South Shore couple among Canadians stuck aboard cruise ship, unable to find a port amid pandemic
MONTREAL -- Fear of the coronavirus has lead officials to seal their ports to the Norwegian Jewel, a cruise ship carrying hundreds of Canadians who are unsure when they'll be allowed to disembark and what their government is doing to get them home.
Two of those Canadians are from Brossard on Montreal's South Shore. Michal and Izabella Zaczkiewicz boarded the ship in Australia in February, expecting a few weeks of relaxation, cruising among Pacific islands.
At that time, few worried about the spread of a new virus in China that was beginning to seep to other countries. Cases appeared in Iran then Italy. The cruise, meanwhile, traversed the South Pacific, its occupants unaware of the brewing global crisis.
Travellers continued to spread the virus, and in recent days and weeks, schools closed, sports leagues shut down, businesses shuttered, and in North America, like Europe and China, people began to die.
Aboard the ship, passengers are mostly unaware of the state the world is in, according to Marc Aoun, the Zaczkiewicz's son-in-law.
The Norwegian Jewel arrived in Fiji on March 10. It was the last time the Zaczkiewiczs went to shore. They were scheduled to fly home at their next stop, French Polynesia, but, fearing the virus, officials kept passengers on the ship.
World health authorities have been concerned that cruise ships ease the spread of the virus. One ship, the Diamond Princess, remained moored in Yokohama Japan in early February for more than two weeks. But the quarantine was ineffective; the virus spread onboard. When another ship, the Grand Princess, docked in California earlier this month carrying infected passengers, officials had learned their lesson. Passengers disembarked and were whisked away to spend time in quarantine in their respective countries.
Aoun wants the Canadian government to act as it did with the passengers aboard the Grand Princess. "Treat them with the same amount of fairness as others who have been in that situation," he said in a Thursday Skype interview.
There have been no cases of COVID-19 aboard the Jewel, he said. It has so far been turned away by Fiji, New Zealand and, most recently, Hawaii. But passengers on the ship think they'll be allowed to disembark in Honolulu. They're wrong. Hawaiian state officials have denied access to the ship.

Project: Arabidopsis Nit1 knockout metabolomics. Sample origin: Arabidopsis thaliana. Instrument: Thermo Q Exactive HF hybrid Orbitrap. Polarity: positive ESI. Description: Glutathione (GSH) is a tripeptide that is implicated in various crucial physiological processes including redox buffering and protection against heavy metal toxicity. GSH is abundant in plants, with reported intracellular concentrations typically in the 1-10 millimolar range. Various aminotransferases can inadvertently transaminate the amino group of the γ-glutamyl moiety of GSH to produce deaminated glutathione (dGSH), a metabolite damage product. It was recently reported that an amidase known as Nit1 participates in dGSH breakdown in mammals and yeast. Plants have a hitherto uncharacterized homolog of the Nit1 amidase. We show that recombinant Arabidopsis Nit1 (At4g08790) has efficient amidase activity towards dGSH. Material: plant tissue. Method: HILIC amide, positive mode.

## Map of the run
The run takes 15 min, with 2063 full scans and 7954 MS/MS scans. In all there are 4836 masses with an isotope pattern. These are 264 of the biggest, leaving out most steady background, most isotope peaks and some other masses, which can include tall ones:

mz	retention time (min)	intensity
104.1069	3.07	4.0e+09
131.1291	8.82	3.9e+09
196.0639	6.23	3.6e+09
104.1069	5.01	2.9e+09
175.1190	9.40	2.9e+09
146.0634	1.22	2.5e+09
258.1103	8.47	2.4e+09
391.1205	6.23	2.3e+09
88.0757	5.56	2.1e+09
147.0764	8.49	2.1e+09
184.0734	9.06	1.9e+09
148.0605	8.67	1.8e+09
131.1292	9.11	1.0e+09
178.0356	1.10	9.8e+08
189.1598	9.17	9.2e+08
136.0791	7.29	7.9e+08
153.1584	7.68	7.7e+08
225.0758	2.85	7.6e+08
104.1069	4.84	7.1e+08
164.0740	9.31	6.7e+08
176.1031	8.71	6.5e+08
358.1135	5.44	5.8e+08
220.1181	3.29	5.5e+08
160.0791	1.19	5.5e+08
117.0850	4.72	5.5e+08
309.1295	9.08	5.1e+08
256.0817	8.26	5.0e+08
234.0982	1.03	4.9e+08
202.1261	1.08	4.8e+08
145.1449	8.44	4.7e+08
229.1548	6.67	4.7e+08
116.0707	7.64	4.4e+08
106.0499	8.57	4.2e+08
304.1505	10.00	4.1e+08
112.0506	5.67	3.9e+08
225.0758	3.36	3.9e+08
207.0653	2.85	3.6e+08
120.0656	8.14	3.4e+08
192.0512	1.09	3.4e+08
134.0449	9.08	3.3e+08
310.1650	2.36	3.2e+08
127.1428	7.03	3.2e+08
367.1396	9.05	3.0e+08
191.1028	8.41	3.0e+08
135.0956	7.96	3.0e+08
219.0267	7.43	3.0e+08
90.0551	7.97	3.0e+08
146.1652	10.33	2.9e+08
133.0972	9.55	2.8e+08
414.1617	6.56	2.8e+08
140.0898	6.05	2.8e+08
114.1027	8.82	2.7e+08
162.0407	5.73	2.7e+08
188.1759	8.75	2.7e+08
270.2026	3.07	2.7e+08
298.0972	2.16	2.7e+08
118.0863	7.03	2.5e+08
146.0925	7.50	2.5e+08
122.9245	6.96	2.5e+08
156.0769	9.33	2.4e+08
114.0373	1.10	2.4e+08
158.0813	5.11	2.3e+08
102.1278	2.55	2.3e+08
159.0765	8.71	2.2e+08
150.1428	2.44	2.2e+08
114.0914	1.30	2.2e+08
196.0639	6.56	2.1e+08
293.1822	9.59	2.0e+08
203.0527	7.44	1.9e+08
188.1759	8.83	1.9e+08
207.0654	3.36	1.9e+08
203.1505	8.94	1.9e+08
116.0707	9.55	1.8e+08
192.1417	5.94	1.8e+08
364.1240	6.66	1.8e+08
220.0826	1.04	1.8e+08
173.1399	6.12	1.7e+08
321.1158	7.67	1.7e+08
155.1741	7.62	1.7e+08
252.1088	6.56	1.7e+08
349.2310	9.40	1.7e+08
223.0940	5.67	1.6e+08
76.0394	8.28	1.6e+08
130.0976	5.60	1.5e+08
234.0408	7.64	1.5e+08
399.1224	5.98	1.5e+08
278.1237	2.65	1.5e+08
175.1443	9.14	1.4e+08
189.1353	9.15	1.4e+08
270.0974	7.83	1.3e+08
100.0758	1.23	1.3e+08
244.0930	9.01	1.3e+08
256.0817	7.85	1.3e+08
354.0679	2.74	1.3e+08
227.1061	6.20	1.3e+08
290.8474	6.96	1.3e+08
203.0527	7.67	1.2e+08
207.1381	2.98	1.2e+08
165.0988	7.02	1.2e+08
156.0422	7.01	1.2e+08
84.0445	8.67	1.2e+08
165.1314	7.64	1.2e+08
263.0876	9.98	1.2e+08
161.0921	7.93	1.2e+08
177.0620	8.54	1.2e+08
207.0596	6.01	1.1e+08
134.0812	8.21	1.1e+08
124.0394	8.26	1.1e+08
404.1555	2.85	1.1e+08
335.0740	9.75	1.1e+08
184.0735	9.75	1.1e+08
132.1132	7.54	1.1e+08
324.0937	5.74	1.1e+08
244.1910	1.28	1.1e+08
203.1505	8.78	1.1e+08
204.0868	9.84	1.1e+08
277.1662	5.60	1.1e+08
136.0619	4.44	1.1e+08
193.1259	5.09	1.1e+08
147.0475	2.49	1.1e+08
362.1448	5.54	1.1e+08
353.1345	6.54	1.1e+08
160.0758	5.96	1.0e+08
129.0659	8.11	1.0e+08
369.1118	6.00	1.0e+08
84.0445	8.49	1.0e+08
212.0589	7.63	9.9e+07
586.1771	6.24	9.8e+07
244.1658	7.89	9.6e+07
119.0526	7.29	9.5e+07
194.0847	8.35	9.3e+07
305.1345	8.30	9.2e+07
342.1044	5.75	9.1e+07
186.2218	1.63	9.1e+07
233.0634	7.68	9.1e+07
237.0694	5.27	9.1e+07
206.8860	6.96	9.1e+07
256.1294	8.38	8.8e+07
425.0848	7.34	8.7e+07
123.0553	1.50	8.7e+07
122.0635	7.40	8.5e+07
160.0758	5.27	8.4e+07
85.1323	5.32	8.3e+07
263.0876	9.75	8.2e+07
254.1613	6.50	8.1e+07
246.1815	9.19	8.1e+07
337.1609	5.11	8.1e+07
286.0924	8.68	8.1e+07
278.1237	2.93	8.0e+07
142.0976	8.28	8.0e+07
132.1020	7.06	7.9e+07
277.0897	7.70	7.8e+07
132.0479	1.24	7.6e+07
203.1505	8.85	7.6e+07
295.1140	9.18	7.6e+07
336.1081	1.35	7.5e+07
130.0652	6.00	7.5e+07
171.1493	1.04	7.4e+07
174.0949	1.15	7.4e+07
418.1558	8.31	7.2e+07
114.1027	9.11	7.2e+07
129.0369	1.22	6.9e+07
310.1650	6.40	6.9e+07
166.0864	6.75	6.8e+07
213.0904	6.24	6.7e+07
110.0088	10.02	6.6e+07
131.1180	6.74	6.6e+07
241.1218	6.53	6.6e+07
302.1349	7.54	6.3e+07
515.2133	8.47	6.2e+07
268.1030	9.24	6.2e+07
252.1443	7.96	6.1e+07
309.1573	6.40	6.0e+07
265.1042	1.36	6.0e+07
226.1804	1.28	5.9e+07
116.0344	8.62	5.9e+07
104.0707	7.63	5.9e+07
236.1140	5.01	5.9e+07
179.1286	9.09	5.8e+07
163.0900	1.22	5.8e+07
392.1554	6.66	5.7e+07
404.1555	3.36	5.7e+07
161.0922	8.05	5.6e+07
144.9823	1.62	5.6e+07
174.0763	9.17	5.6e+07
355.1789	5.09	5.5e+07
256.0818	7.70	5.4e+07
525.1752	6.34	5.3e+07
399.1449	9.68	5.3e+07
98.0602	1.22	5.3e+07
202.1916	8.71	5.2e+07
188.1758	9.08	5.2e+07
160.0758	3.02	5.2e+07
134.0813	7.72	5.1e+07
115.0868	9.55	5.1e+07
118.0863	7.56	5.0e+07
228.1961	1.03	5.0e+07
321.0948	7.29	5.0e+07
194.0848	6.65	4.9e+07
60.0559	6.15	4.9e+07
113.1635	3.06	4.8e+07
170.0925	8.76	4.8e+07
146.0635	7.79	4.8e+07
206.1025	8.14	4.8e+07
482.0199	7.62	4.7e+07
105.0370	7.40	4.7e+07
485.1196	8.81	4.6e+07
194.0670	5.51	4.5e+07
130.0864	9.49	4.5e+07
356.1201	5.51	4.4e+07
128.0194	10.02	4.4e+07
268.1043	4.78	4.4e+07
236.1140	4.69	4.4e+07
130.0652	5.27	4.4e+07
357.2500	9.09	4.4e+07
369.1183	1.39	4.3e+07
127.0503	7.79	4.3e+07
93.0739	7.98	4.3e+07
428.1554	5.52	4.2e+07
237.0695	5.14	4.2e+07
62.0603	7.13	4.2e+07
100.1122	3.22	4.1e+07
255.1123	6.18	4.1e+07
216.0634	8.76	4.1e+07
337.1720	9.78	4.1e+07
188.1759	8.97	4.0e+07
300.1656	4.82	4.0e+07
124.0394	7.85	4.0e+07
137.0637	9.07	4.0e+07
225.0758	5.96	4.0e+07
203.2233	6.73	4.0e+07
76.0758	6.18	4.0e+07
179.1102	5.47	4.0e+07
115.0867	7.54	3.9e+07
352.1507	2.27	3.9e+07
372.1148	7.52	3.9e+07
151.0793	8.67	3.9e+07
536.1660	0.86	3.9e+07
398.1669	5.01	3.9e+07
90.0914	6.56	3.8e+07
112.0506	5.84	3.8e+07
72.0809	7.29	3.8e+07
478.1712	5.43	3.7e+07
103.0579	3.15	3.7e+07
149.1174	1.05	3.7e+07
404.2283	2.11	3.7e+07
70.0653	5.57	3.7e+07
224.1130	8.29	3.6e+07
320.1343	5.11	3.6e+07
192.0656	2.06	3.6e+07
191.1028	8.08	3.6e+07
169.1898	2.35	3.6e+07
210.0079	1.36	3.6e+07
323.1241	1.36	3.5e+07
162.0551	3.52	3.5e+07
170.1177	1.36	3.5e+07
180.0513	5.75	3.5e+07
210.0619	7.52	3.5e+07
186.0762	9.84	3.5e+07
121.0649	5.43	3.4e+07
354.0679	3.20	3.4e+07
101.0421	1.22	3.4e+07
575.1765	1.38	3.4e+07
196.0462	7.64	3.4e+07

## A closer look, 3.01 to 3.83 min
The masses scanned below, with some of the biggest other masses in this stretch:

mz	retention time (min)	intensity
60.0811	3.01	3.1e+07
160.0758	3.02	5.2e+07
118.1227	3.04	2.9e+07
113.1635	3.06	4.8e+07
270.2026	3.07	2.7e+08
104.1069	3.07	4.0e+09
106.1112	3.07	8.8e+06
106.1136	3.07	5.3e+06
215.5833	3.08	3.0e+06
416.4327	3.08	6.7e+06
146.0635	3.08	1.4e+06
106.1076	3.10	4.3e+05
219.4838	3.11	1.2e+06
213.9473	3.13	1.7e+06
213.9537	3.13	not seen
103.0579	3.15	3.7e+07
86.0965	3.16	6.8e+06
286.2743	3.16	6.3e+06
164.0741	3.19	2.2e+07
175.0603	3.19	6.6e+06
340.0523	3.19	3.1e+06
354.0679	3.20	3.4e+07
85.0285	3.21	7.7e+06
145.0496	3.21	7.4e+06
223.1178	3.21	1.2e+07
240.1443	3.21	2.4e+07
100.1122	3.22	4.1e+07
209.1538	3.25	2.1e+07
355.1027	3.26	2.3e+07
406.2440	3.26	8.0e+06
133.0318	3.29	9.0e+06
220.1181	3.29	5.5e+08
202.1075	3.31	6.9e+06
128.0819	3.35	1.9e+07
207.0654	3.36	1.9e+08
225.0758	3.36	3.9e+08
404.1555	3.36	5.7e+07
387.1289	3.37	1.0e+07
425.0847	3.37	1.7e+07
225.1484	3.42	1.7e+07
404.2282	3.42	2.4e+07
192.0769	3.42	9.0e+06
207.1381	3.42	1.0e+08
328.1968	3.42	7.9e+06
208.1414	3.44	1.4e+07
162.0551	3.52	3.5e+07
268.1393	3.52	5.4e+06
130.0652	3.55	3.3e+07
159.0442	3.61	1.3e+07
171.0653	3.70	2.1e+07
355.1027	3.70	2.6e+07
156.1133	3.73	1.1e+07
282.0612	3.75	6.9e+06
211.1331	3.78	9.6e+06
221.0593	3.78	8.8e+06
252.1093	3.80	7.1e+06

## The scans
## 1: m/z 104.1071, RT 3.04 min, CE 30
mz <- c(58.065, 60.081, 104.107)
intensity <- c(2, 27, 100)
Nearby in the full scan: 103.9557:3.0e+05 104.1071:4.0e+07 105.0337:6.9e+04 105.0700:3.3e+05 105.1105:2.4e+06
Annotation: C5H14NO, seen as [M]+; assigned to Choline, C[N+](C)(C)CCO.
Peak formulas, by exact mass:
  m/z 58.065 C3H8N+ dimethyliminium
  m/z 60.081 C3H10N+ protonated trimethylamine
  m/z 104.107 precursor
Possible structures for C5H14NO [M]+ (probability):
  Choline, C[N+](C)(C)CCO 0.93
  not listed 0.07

Aoun communicates with his inlaws via email -- when they have it. Wifi access for passengers is fleeting. The captain will make announcements over the loudspeaker, telling them they'll be allowed to disembark and fly home; passengers will buy tickets on the cruise's computers. Some passengers have maxed out credit cards buying tickets for flights they haven't been able to take, Aoun said.
When the captain comes over the loudspeaker once more, Aoun explained, telling passengers that, in fact, they won't be able to disembark at yet another port, the mood shifts from hopeful to gloomy.
Aoun isn't worried about the virus. In a few days' time, it will have been two weeks since the last time anyone on the ship left it. Nobody has symptoms, he said, meaning that the ship has effectively been quarantined.
He is, however, worried about a lack of medication. Many of the passengers are ageing. His father-in-law is 74, his mother-in-law, 68. They have about five days of necessary medication left, Aoun reckons.
The families of the 347 Canadians stuck aboard the ship have been organizing, putting pressure on their MPs and sending emails to the minister of foreign affairs. Responses have been generic and haven't seemed to grasp the urgency of the situation, Aoun said, and time is running out.
After Hawaii denied the ship access, Aoun isn't sure what its next move is. His inlaws still think they'll be allowed to disembark. They don't know that Hawaiian state officials have released a statement saying: "Presently, all state resources are focused and directed towards containing the spread of COVID-19. Allowing more than 2,500 passengers and crew to disembark will further strain these resources."
Aoun doesn't know where they're going next.
With files from CTV Montreal's Angela Mackenzie.